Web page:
China cools, Euro-zone recedes, Canadian mortgage risk
Major global equity markets took a breather this week from their recent advance as worries over weakening economic data out of China fed fears of slower global growth.
Australian mining giant BHP Billiton (BBL) warned that Chinese demand for its iron ore is expected to slow as the world’s second largest economy cools. The news comes on the heels of lowered expectations of Chinese GDP growth for 2012, which is forecast to be 7.5%, an eight-year low. Most recently, a purchasing manager’s survey released Thursday showed factory activity contracted in March – the fifth month in a row.
In Europe, the purchasing managers index - a key economic indicator - also released Thursday fell deeper into recession territory while a contraction in French and German manufacturing increased growth worries. Meantime, a German bond auction held earlier in the week saw yields on the benchmark 10-year bonds rise to 2.07% – an 18% jump from last week. As yields rise, prices drop and with euro-zone banks stuffed with bonds there is concern a continued yield rise could ail the already creaky banking sector.
It was a light week for US economic data with existing-homes sales numbers and new homes under construction figures disappointing. A decline in jobless claims was welcome news. In Canada, consumer mortgage risk may lead to new regulations while TransCanada (TRP) gets Obama’s support to build a Cushing-to-Gulf Coast pipeline.
Dow, S&P 500, TSX fall; NASDAQ bucks trend
The Dow and S&P 500 ended the four-day period lower falling back from multi-year highs on growth concerns. The tech-heavy NASDAQ was up 10 pts with Apple’s (AAPL) decision to buy back shares and pay a dividend getting the week off to a good start. In Canada, the S&P/TSX performed in line with its US peers, falling on the week at close of trade Thursday. Oil and gold stocks did most of the damage with bullion shedding about US$15 an ounce and falling to a two-month low of US$1645. Oil gave back about US$3 to end at $104.96 a barrel.
Changing tone from the Fed is significant for financials
Equities. Steve Uzielli, Portfolio Manager, Portfolio Advisory Group (PAG) wrote: “As much as equities are the preferred asset class relative to bonds and the medium to longer term outlook for stocks remains favourable, in the short term we may be in the final stages of this equity rally and be setting up for a quiet summer as investors await the outcome of U.S. elections in the fall.”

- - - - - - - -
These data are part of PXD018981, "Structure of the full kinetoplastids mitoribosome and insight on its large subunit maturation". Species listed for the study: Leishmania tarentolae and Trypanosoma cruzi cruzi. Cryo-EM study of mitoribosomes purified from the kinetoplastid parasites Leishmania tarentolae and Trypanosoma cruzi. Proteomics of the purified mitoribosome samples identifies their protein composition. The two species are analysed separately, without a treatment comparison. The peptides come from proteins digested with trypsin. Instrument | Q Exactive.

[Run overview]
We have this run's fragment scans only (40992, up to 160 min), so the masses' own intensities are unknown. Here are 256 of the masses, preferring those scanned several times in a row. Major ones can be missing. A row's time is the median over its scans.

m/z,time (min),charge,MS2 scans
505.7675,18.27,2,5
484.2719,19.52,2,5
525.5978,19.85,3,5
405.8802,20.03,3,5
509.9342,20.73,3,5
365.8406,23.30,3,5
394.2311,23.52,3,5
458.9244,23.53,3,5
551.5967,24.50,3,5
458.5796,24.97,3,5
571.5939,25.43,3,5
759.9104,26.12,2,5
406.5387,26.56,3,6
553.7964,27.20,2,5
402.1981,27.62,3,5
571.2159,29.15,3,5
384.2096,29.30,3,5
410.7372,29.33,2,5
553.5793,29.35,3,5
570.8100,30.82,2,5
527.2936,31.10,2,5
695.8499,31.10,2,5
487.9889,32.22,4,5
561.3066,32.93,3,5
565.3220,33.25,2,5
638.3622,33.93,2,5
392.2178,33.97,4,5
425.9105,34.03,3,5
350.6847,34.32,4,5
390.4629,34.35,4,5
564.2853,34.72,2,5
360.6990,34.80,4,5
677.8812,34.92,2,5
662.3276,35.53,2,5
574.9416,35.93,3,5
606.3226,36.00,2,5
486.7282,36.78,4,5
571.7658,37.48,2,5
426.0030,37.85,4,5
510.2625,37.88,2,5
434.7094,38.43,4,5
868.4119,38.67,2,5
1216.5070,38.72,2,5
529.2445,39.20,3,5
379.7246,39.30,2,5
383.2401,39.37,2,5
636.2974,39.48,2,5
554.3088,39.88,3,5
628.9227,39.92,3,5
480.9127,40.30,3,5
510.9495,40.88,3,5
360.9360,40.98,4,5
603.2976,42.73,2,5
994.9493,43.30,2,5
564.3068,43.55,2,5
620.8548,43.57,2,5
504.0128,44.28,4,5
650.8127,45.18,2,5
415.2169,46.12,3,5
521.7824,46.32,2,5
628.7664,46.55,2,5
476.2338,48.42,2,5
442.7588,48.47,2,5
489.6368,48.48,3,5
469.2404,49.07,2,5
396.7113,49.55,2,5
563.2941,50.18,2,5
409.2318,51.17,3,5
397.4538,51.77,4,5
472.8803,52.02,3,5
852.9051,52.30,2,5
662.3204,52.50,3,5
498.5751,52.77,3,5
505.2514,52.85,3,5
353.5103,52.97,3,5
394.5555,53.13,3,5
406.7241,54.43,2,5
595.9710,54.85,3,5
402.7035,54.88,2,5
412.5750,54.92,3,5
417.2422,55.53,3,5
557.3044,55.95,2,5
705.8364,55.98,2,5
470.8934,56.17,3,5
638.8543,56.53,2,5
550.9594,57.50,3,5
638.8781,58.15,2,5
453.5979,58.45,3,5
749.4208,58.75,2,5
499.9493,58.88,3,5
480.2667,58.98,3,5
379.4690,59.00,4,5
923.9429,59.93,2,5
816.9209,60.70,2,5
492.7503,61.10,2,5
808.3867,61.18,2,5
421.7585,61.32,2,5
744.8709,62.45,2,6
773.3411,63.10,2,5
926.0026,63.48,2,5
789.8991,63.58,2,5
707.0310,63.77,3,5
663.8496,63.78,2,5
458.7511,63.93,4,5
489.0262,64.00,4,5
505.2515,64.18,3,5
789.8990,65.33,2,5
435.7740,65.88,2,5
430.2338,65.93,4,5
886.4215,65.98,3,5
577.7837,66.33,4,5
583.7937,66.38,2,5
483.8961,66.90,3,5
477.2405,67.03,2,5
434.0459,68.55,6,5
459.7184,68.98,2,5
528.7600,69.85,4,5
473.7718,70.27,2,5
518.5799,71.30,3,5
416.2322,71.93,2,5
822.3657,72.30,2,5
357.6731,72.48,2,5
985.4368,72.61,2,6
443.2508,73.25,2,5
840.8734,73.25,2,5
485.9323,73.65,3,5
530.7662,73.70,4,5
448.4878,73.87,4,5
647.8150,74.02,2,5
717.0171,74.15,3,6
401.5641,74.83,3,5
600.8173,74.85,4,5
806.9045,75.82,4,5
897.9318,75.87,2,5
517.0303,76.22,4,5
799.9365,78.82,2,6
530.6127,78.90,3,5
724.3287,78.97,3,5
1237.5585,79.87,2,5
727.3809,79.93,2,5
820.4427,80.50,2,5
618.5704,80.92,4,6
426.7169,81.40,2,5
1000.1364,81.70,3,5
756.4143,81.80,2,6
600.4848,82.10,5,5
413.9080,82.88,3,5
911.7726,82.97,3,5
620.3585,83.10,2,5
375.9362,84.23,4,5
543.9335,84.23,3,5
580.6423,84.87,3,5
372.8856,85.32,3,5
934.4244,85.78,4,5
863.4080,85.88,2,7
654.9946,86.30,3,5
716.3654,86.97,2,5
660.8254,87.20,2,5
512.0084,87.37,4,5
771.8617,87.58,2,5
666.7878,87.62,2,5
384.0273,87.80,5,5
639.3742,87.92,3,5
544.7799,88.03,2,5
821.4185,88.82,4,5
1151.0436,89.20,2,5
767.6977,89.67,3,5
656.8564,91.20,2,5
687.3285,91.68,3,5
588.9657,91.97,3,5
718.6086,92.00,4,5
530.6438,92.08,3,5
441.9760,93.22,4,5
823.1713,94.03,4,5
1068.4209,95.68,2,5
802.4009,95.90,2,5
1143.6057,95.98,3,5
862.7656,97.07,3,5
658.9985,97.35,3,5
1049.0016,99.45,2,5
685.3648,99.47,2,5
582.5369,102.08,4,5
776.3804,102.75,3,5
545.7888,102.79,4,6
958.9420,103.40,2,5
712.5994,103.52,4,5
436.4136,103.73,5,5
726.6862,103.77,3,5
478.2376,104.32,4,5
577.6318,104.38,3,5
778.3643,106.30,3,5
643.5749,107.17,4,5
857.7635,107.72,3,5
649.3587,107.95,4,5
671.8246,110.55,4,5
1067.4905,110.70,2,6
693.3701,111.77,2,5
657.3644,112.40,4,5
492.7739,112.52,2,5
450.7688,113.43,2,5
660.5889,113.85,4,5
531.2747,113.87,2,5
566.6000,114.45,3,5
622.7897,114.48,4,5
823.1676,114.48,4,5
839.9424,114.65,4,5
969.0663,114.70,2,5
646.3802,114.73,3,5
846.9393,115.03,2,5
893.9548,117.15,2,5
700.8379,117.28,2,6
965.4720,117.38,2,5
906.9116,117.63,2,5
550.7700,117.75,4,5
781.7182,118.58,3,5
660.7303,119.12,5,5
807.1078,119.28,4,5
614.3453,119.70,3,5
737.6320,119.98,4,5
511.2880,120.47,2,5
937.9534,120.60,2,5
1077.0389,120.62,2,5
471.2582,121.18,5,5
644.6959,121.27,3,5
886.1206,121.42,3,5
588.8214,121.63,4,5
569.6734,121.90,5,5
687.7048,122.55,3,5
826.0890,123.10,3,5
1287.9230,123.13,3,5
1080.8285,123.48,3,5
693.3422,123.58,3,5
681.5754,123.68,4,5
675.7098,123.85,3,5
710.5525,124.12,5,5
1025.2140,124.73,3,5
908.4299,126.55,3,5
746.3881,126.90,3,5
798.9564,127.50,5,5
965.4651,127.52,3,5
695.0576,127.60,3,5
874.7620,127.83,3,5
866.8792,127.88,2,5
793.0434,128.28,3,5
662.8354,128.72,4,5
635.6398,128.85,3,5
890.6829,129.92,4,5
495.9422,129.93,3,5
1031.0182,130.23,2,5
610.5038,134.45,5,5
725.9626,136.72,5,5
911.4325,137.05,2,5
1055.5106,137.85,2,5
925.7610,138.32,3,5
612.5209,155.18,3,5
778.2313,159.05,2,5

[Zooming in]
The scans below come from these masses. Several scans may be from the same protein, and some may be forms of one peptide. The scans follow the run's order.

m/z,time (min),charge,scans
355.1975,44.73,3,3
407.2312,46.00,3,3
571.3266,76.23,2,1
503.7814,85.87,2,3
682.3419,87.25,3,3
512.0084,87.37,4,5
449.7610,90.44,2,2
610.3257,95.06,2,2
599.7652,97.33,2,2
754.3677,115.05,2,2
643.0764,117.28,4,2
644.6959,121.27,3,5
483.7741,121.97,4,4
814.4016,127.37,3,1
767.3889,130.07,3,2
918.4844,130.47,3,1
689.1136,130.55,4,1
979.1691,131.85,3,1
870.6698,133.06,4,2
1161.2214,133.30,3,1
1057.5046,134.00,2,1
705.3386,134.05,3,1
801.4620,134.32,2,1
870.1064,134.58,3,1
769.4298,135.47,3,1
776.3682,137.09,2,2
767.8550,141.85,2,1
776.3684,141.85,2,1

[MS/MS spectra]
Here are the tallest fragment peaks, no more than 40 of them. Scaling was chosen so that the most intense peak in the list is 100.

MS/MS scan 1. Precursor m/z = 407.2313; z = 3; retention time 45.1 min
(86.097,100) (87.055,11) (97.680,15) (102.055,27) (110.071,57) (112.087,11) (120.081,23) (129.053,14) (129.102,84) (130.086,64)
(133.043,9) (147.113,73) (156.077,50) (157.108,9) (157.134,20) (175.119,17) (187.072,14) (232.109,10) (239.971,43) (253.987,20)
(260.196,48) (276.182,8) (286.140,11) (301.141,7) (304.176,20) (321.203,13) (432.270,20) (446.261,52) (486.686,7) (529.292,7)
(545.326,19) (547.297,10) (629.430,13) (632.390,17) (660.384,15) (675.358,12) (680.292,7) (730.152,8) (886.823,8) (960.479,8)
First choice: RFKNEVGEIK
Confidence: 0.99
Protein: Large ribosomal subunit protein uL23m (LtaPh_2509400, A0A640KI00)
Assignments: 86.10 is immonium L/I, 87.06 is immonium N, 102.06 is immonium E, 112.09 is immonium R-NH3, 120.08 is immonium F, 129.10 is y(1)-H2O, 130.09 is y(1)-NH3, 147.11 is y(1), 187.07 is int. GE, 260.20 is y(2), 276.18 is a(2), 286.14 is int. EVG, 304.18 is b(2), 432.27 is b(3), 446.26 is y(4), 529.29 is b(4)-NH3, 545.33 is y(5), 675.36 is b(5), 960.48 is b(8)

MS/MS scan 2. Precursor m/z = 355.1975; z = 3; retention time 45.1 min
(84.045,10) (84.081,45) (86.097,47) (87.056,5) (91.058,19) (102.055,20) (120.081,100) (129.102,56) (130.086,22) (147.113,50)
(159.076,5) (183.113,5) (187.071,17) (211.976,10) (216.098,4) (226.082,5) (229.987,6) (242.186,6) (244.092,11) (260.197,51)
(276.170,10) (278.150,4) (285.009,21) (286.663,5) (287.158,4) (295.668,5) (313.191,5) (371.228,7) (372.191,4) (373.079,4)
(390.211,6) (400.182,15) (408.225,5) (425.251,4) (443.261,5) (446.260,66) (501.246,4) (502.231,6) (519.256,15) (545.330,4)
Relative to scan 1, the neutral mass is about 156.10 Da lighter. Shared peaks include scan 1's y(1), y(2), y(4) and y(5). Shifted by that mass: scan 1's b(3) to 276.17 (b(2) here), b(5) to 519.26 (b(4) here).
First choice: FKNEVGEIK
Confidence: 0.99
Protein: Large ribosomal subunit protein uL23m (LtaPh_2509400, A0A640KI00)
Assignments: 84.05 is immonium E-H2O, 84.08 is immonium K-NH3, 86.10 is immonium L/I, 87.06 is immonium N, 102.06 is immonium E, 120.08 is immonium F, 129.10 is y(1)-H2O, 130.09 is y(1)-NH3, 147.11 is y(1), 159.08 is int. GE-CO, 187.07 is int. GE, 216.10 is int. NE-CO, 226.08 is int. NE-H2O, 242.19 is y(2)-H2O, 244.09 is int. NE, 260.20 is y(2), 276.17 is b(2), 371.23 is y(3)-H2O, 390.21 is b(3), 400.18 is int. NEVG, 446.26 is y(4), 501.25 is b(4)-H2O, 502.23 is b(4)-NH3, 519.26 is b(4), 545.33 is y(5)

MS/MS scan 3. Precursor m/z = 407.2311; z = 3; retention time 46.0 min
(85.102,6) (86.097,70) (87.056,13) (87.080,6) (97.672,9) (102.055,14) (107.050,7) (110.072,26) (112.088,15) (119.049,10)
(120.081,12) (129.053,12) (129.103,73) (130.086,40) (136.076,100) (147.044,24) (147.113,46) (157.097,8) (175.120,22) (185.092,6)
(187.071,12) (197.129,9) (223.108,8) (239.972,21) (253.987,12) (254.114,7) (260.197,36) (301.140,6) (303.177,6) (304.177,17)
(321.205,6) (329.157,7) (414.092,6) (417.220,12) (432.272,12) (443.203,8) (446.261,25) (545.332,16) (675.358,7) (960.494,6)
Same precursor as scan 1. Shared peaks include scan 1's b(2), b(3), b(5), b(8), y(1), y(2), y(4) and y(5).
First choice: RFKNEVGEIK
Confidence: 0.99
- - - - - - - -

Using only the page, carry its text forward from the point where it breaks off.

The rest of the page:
Fixed income. Anthony Mentor, Associate, PAG, highlights the following recommendations: “Term Call – given the recent decline in yields, we no longer see value in the mid-to-long end of the curve and recommend investors stay short at this time. Sector Call – underweight Canada, overweight Municipals, Provincials and Corporates. Currency Call – we recommend Canadian investors remain in Canadian dollars for their fixed income holdings. Alternative Strategies – new call – marketweight high yield, marketweight Emerging Markets Debt, underweight inflation protected debt.”
Portfolio strategy. Scotia Capital Portfolio Strategist Vincent Delisle says: “From an equity perspective, the good news is that rising bond yields could spark asset rotation out of safe-haven vehicles (bonds, gold) and into equities (financials).”
This publication is intended only to convey information. It is not to be construed as an investment guide or as an offer or solicitation of an offer to buy or sell any of the securities mentioned in it. The author is an employee of ScotiaMcLeod, a division of Scotia Capital Inc. (“SCI”), but the data selection, analysis and views expressed herein are solely those of the author and not those of SCI. The author has taken all usual and reasonable precautions to determine that the information contained in this publication has been obtained from sources believed to be reliable and that the procedures used to summarize and analyze such information are based on approved practices and principles in the investment industry. However, the market forces underlying investment value are subject to sudden and dramatic changes and data availability varies from one moment to the next. Consequently, neither the author nor SCI can make any warranty as to the accuracy or completeness of information, analysis or views contained in this publication or their usefulness or suitability in any particular circumstance. You should not undertake any investment or portfolio assessment or other transaction on the basis of this publication, but should first consult your investment advisor, who can assess all relevant particulars of any proposed investment or transaction. SCI and the author accept no liability of whatsoever kind for any damages or losses incurred by you as a result of reliance upon or use of this publication in contravention of this notice. All performance data represents past performance and is not indicative of future performance.
This article is written by or on behalf of an outsourced columnist and does not necessarily reflect the views of Castanet.